Though I suspect the easiest thing would be for Michael to let Cerre know where he scanned the image from, here's what I can figure out about this dress made by Ellsworth Kelly in Sanary, France in 1952:
Sanary, west along the Mediterranean coast from Toulon, was where Kelly spent a great deal of time during his formative postwar sojourn in France, from
1949 to 1953 1948 to 1954. It was where Kelly found color:
While working in Paris after the war everything was grey and, as I've said, I used very little colour. When I finally went to Sanary, I did Colors for a Large Wall. It was the first work I painted in the south of France.That was in 1951, when his, um, friend and fellow artist Ralph Coburn was with him on one of his four 6-mo to 1-yr long visits. [Is it, to quote a too-well-known idiot, impossible to fully understand Kelly's work unless you know he's gay? Was Coburn his boyfriend, or just the guy he lived with and took to dinners with John Cage and Alice B. Toklas the whole time? Kelly's certainly out, but from the way Coburn's bio was written, there are still closet doors a-slammin'.]
Kelly was looking at the colors around him, using found, "readymade" colors from papers and color wheels as inspiration and raw material for studies and collages. Such as this 1952 collage in the Philadelphia Museum, Boats in Sanary Harbor:
Back to that Tate interview, where Kelly talks about other seminal developments in his work that took place in Sanary, including his interest in "painting objects," monochrome canvases abutting each other [e.g., Colors for a Large Wall, 1951, at MoMA; and Méditerannée,1952], which prefigured Minimalism's interest in a painting as a thing itself, not a depiction or image of something:
I didn't want to paint an overlap, meaning that it would be a deception or illusion. I no longer wanted to depict space, but to make a work that existed in literal space. Thus, my recent works are one canvas as a relief over another canvas. Another important example of a panel painting that explores the idea of the mural was Red Yellow Blue White (1952). It's the only one I ever did using actual dyed fabric of ready-made colours, which moves the painting into the realm of real objects. It consists of five vertical panels, each with five canvases. The vertical panels are separated on the wall and the intervals of the wall surface between them are part of the painting. [emphasis added on the seemingly dress-relevant part]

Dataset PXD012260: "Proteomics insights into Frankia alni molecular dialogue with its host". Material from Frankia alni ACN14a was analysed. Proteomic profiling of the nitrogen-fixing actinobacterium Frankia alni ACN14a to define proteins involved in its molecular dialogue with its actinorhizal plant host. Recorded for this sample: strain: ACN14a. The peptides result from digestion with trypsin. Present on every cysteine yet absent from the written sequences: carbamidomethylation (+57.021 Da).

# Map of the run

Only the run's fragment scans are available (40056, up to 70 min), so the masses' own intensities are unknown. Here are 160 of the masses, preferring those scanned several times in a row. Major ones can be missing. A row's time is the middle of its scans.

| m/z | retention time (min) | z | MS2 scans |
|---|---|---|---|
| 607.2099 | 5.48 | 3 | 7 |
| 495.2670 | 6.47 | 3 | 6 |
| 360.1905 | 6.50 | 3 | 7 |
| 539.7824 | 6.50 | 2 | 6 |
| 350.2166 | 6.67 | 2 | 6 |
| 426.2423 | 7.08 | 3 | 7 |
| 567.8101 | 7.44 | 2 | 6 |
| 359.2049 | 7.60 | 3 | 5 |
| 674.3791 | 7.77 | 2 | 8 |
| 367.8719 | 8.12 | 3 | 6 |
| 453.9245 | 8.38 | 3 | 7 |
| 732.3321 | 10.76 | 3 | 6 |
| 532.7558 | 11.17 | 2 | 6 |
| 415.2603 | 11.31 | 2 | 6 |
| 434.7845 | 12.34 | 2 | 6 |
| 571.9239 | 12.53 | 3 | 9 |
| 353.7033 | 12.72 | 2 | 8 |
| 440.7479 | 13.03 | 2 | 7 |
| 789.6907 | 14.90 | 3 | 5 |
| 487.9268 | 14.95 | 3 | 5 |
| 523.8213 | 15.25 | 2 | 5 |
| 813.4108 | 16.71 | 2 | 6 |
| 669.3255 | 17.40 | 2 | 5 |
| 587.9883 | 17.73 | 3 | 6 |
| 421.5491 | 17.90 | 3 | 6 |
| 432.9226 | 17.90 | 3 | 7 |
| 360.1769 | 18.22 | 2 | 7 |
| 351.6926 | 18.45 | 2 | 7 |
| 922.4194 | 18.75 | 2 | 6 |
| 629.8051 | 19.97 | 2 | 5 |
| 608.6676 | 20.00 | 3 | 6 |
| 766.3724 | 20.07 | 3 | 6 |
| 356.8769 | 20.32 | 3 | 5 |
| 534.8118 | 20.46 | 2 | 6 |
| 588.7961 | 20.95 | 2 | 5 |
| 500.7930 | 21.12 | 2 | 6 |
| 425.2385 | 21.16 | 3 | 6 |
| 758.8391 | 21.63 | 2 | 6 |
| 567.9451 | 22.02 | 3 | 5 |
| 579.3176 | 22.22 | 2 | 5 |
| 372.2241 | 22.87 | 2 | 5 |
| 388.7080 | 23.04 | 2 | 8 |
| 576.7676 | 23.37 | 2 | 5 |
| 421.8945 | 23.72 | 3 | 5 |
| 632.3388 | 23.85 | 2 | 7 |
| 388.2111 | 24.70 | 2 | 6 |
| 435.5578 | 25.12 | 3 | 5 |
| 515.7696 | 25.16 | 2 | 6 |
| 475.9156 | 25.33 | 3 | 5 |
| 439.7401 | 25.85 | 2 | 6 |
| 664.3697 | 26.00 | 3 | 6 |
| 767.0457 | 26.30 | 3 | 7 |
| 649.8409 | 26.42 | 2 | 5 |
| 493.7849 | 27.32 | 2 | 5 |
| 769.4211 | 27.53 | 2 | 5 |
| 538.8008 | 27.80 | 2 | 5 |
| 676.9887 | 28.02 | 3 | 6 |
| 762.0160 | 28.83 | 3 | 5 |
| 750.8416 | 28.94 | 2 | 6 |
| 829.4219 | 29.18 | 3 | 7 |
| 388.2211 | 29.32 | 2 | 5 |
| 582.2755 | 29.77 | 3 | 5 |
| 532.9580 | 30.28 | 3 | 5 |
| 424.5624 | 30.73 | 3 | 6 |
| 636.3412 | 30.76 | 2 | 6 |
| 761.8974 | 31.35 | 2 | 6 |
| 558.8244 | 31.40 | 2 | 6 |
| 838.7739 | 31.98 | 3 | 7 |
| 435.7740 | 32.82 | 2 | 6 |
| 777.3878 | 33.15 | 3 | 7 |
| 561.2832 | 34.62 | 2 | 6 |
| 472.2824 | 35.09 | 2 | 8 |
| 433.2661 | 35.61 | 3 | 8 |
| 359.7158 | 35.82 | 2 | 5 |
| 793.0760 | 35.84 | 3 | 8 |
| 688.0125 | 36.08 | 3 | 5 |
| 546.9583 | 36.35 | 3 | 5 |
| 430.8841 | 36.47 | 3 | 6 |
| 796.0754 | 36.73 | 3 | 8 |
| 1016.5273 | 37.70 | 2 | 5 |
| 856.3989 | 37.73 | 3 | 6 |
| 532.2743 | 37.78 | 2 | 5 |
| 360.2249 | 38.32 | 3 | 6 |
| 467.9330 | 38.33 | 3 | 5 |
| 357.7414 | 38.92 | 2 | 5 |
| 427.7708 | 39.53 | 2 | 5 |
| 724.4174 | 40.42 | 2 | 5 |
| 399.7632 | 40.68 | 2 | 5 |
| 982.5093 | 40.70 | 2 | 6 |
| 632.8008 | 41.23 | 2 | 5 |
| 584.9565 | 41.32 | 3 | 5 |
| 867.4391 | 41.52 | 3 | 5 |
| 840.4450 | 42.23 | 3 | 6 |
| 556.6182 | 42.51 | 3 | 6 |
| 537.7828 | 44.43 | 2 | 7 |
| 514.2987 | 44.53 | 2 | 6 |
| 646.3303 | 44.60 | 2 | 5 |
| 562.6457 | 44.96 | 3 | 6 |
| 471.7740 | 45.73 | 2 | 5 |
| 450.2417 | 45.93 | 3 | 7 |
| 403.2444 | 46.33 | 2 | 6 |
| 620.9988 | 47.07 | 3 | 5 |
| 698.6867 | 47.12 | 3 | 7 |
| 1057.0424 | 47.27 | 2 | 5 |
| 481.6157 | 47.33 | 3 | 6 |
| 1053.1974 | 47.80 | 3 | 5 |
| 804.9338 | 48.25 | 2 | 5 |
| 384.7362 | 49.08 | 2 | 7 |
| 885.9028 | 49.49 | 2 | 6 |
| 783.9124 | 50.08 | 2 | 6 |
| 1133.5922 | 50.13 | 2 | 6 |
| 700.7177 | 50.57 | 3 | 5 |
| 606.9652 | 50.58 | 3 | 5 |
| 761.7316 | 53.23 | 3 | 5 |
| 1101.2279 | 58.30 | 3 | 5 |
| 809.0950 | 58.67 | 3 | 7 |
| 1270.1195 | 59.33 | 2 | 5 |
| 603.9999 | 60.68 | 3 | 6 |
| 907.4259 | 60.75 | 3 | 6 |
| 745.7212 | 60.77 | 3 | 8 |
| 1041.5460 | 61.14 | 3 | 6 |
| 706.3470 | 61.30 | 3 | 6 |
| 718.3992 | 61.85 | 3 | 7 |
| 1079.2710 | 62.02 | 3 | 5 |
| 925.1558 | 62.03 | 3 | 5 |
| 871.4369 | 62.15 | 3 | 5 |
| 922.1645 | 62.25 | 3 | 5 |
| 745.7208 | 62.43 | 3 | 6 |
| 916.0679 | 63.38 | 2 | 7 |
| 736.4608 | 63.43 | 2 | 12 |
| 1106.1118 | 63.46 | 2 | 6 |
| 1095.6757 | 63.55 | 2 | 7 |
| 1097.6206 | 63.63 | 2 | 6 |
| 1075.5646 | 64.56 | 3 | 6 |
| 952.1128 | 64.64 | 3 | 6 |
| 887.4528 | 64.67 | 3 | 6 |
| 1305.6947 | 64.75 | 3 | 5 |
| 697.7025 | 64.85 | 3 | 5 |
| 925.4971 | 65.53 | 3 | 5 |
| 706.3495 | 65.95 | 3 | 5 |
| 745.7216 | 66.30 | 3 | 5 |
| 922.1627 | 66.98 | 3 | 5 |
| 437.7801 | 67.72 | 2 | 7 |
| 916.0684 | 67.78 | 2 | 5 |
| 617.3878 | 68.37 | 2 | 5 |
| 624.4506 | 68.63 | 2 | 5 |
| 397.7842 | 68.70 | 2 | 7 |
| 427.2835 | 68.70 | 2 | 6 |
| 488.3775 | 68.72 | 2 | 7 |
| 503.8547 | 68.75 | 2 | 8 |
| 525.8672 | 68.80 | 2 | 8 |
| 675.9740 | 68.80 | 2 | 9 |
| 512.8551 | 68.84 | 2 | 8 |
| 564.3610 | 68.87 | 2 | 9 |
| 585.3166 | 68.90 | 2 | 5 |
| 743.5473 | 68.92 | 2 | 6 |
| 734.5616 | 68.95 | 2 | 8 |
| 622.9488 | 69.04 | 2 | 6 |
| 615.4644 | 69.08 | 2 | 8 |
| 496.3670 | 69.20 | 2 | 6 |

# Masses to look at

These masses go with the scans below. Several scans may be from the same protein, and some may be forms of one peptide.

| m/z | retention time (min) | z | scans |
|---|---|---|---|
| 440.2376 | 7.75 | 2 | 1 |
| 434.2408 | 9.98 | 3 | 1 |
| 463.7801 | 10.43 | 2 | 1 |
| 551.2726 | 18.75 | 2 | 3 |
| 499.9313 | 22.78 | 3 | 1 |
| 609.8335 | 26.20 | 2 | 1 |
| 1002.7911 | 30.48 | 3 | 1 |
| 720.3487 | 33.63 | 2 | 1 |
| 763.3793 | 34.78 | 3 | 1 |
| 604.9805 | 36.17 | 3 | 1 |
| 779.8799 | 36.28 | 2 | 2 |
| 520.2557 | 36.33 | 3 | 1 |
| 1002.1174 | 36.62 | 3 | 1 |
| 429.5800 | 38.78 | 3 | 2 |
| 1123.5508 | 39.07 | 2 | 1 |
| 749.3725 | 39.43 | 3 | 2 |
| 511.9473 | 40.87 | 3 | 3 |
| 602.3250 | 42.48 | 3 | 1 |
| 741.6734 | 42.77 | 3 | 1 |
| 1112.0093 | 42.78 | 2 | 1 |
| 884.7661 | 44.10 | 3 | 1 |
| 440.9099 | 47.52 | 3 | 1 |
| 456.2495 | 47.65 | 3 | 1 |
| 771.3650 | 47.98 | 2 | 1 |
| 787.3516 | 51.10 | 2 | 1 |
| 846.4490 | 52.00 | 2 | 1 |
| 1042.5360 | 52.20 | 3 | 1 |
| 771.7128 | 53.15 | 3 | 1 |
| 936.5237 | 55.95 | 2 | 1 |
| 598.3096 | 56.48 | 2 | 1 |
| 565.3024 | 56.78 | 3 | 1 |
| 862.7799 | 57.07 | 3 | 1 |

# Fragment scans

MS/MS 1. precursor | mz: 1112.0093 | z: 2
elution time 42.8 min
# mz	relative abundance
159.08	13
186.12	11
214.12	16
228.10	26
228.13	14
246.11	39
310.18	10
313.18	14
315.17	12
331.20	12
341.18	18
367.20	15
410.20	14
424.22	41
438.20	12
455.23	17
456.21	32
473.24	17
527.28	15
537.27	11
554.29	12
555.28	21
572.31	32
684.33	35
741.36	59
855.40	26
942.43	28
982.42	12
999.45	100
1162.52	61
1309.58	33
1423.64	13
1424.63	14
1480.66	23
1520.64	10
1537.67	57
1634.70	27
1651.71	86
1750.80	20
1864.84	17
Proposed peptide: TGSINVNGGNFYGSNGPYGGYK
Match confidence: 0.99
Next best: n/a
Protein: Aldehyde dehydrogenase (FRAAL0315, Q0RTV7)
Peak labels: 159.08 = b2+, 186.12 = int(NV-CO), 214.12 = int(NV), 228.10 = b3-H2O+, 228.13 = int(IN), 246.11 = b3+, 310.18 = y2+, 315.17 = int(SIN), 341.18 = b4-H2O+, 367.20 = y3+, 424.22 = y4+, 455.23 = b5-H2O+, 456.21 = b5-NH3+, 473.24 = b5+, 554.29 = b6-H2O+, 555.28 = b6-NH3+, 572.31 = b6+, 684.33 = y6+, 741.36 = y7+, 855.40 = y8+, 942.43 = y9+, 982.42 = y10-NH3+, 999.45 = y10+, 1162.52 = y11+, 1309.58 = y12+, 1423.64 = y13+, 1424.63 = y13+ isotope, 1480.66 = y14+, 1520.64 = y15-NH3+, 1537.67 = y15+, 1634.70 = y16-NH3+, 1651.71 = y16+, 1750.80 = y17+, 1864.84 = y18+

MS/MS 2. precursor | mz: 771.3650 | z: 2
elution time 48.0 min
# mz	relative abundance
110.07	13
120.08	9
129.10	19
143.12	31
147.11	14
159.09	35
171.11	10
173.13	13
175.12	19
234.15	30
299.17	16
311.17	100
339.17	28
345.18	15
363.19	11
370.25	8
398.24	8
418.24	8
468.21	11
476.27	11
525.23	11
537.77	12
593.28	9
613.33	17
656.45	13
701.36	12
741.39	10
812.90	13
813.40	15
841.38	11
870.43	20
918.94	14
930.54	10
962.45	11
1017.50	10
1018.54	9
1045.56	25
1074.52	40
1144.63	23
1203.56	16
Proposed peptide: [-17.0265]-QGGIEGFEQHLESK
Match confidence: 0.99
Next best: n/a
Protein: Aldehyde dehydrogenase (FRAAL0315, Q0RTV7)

Seemingly relevant indeed. In Branden Joseph's book, Random Order, on Robert Rauschenberg's relationships with the "avant-garde," the extensive discussion on Kelly's highly specific use and treatment of color confirms that Kelly used the same fabrics from Red Yellow Blue White to make a dress for his friend Ann Weber. The footnote says "a photograph of Weber wearing the dress designed by Kelly" was reproduced in Diane Waldman's catalogue for the Guggenheim's 1997 Kelly retrospective--what a spectacular show that was, btw, though I remember Lisa Dennison telling stories of the museum expecting Kelly and other artists who get retrospectives to donate their work, essentially a quid pro quo, and then she bragged about the giant, arced Kelly sculpture that was in the theater at one point--as well as in Nathalie Brunet's extremely detailed and informative "Chronology 1943-1954," which appeared in Ellsworth Kelly: The Years in France, 1948-1954, the catalogue for the National Gallery's 1992 exhibition, which looked infinitely better at the Jeu de Paume.
Weber, who was married to the cubist pioneer Max Weber--really? He had to have been in his 70's in 1952, yet in that photo, Ann Weber doesn't look 30--later ran a gallery in Georgetown, Maine. Last year, Kelly was on hand for the opening of theWeber Kelly Preserve and Trail . Weber financed the 1999 purchase and donation of 105 acres on Georgetown Island by selling an early Kelly painting.
So there you go. Ellsworth Kelly dress.